25

Sometimes you run a command and get a "command not found" error message.

After that you try to install the package that contains that command (I think that's what happens anyway?)

e.g. showmount: command not found

apt-get install showmount does nothing, so I guess the showmount command is part of a package, but I don't know what that package is.

How can I find out what package I need to install to get whichever command I need? I am using Kali Linux.

13

You can use apt-cache, which is included as default on debian based distributions (afaik):

apt-cache search showmount

which gives the result nfs-common as well.

  • 2
    That works in this case (and is a good idea anyway), but it only finds words mentioned in a package’s name and description, so it’s unfortunately not applicable generally. – Stephen Kitt Mar 31 '17 at 12:39
  • 1
    In Debian can work also like apt search pkgname – George Vasiliou Mar 31 '17 at 12:41
  • @StephenKitt Correct! – Joakim Mar 31 '17 at 14:26
  • both apt-cache search showmount and apt search showmount have me the result i was looking for. @StephenKitt when i use apt-file search showmount it says update cache despite already running apt-file update. That is why i have asked Joakims answer. – a.smith Apr 3 '17 at 8:47
  • That’s fine, I hope you don’t mind that I edited your question to make its title more specific as a result (since the accepted answer doesn’t work in general). – Stephen Kitt Apr 3 '17 at 9:03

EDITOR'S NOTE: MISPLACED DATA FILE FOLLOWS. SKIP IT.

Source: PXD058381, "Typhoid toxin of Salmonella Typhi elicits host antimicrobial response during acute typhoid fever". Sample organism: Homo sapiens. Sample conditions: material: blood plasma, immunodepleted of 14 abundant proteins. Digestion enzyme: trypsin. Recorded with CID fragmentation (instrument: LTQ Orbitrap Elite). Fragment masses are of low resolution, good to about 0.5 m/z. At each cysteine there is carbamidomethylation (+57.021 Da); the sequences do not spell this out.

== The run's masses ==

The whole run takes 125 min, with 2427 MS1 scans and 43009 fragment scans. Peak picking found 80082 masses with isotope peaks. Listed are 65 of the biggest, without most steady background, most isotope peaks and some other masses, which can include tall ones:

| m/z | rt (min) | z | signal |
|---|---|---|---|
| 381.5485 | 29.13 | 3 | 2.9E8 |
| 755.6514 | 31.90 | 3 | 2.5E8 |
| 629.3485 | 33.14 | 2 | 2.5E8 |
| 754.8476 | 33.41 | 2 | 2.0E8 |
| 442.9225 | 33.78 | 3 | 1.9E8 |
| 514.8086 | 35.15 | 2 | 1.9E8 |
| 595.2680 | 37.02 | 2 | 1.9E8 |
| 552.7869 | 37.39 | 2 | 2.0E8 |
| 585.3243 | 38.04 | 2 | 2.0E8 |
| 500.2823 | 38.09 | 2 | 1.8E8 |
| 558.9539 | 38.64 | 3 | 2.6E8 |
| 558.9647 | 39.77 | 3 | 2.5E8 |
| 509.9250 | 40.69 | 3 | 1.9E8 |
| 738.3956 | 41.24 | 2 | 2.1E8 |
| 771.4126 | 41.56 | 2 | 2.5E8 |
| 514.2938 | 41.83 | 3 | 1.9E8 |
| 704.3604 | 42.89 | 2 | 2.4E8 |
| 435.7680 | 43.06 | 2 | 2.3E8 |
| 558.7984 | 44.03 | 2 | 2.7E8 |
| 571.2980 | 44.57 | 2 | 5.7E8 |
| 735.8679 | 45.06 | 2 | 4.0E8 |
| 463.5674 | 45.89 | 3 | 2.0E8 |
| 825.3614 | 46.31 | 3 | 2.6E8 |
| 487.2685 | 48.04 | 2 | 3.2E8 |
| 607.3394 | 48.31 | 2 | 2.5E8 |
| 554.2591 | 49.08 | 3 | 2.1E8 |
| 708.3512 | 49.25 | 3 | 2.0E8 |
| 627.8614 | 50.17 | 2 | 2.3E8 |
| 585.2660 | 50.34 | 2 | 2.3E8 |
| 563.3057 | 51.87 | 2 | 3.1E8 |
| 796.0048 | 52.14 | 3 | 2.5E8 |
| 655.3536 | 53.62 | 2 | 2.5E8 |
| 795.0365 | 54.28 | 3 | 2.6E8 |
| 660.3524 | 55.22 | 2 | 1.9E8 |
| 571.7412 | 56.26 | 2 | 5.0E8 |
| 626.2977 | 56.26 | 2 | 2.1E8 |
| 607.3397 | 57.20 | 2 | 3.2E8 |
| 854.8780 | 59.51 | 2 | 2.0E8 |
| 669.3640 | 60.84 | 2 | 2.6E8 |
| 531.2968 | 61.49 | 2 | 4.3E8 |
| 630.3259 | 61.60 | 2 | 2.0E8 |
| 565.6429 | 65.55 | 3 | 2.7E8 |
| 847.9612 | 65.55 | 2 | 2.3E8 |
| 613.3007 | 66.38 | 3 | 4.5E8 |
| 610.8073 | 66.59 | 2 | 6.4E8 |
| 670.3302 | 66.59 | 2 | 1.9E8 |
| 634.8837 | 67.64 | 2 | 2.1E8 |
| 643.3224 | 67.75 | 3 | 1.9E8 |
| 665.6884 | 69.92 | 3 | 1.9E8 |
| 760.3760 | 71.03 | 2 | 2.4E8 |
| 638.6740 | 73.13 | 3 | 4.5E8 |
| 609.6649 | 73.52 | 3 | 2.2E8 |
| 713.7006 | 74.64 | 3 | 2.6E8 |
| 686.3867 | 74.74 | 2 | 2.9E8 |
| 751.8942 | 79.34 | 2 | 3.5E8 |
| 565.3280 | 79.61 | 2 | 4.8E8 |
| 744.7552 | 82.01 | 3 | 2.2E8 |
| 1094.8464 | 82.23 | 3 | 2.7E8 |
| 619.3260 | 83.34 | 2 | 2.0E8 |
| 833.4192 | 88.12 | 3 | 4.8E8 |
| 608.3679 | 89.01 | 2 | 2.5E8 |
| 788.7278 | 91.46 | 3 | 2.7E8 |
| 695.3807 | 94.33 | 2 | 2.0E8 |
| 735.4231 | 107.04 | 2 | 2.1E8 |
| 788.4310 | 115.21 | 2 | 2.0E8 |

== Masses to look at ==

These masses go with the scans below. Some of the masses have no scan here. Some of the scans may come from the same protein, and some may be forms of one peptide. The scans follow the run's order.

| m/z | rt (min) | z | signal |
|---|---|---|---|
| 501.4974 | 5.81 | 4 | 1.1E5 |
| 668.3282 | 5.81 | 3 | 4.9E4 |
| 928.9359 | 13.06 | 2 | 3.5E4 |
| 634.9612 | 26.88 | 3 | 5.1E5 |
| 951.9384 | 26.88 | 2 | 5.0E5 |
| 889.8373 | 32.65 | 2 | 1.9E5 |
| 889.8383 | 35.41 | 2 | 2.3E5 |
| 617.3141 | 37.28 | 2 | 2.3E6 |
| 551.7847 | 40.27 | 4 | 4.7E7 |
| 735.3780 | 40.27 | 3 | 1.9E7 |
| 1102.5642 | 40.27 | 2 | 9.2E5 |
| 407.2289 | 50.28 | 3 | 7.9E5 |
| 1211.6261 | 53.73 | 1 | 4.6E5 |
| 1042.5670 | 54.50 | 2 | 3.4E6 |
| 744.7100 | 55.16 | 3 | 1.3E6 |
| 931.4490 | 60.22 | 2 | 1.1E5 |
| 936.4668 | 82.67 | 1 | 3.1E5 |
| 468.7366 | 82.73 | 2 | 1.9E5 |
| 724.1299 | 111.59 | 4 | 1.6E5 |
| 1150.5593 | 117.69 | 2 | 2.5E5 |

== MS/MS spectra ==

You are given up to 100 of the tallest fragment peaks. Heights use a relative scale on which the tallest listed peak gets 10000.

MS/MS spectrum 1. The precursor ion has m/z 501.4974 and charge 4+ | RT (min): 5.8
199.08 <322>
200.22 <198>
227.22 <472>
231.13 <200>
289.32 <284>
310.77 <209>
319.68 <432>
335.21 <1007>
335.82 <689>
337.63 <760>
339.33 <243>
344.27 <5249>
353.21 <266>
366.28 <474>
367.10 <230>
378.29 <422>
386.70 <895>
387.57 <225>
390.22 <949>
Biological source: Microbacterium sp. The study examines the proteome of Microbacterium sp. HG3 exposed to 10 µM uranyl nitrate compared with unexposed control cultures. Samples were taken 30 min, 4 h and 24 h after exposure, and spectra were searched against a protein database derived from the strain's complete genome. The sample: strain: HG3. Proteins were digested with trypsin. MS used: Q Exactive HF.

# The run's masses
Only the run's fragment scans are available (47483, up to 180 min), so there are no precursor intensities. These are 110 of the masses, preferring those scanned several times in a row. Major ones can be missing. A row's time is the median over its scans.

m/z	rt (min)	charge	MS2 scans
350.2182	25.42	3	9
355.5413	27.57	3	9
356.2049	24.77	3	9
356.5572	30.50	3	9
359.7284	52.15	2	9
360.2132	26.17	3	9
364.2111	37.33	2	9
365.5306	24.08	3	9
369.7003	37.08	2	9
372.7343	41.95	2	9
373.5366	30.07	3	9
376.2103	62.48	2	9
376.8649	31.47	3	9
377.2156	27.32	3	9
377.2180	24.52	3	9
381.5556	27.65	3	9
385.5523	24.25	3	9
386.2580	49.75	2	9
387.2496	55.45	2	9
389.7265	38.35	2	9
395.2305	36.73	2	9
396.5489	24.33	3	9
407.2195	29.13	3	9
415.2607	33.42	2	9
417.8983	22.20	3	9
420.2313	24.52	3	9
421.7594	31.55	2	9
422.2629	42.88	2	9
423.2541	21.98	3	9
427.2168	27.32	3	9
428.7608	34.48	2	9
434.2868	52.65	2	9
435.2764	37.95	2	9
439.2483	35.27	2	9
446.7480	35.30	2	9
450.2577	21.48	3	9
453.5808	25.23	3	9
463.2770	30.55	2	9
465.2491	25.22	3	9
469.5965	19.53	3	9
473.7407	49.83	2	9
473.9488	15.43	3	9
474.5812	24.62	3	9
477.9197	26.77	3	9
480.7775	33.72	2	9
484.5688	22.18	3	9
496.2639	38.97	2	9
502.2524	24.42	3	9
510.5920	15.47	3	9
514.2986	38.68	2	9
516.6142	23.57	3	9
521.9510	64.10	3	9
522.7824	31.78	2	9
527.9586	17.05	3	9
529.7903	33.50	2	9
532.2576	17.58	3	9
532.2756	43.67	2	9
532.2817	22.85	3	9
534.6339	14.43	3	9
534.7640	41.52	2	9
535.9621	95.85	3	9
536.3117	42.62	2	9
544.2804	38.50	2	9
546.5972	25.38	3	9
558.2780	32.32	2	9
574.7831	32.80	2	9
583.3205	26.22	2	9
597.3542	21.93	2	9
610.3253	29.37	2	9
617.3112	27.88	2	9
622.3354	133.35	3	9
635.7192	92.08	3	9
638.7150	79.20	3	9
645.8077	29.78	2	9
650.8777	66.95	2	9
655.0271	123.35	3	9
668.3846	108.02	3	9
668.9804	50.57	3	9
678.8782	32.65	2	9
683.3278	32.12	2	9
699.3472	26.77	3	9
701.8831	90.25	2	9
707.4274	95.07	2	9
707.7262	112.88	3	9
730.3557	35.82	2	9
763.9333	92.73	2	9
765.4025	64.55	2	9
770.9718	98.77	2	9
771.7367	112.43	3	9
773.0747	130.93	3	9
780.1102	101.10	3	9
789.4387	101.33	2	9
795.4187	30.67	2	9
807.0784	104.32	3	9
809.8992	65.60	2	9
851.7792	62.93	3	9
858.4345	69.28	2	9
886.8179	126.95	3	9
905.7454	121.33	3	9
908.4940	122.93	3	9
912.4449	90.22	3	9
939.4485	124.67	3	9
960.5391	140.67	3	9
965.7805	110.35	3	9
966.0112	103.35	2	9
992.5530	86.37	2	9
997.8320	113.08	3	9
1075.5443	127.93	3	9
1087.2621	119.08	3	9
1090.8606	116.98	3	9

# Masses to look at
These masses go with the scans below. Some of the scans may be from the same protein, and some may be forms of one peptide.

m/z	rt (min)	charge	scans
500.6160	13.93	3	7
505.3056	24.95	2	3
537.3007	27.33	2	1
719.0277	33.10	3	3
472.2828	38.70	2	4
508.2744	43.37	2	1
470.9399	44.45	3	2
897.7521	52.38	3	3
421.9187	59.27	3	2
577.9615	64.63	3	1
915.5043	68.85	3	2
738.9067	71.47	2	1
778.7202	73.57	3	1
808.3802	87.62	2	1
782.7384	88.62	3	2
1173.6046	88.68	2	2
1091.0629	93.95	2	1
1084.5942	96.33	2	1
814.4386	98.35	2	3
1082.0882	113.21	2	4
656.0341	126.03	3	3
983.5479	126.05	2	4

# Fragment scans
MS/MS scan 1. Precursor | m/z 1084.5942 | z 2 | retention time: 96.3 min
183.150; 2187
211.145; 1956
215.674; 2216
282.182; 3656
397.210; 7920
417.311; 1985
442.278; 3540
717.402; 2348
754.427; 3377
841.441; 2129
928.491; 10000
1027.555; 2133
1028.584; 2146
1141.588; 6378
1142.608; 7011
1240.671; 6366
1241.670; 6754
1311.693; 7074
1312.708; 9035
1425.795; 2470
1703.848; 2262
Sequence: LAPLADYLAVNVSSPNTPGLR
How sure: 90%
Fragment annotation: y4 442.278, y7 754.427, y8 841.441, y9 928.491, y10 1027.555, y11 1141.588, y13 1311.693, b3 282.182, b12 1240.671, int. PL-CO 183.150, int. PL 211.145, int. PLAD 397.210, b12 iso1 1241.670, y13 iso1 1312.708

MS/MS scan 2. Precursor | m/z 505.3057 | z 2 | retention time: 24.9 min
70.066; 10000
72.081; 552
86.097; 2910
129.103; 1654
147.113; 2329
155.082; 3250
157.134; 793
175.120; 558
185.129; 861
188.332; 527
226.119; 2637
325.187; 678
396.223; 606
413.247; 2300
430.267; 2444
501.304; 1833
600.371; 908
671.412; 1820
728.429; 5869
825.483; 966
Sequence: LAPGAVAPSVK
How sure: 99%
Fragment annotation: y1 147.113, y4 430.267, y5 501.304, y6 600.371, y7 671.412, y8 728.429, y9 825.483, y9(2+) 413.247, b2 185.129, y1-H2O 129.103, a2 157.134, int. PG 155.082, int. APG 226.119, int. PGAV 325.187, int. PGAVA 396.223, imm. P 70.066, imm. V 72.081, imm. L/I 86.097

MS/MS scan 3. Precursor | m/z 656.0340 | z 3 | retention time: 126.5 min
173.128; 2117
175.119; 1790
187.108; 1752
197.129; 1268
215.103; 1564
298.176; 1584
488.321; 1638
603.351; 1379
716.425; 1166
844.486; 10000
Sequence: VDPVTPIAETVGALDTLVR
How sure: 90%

28

You can use apt-file for that (you might need to install it):

apt-file search showmount

This reveals that the command is in the nfs-common package.

Typically when you're looking for a binary you can restrict the search by prefixing the binary with bin/:

apt-file search bin/showmount

To install apt-file, run

sudo apt-get install apt-file
sudo apt-file update

If you end up with apt-file 3.0 or later, you won’t need to update the indexes again separately (after the initial download above), they are updated whenever the main APT indexes are updated.

  • 2
    How do I figure out which package provides apt-file? :-) – Mark Mar 31 '17 at 22:18
  • @Mark - Don't know, but I do know it's its own package apt-file and for ubuntu, it's in the universe repo. – Joe Apr 1 '17 at 4:15
  • Before you use apt-file search, you should run sudo apt-file update - if you haven't done so recently. That updates all its indexes so it can find things based on your current set of repositories that apt knows about. It's separate from the update that sudo apt-get update does. – Joe Apr 1 '17 at 4:20
  • That is indeed a bit of a catch-22, I’ve updated my answer. – Stephen Kitt Apr 1 '17 at 6:33
17

You might want to ease your life by installing the command-not-found helper

$ sudo apt install command-not-found
[…]
$ showmount
Command 'showmount' is available in '/sbin/showmount'
The command could not be located because '/sbin' is not included in the PATH environment variable.
This is most likely caused by the lack of administrative priviledges associated with your user account.
showmount: command not found
  • Nice, but note that this works in bash but not in other shells (I tried tcsh and zsh) – arielf Apr 3 '17 at 19:05
1

Browse over to http://packages.debian.org or http://packages.ubuntu.com under the 'Search the contents of packages' section. You can find the package that contains the file you need without installing other apt tools.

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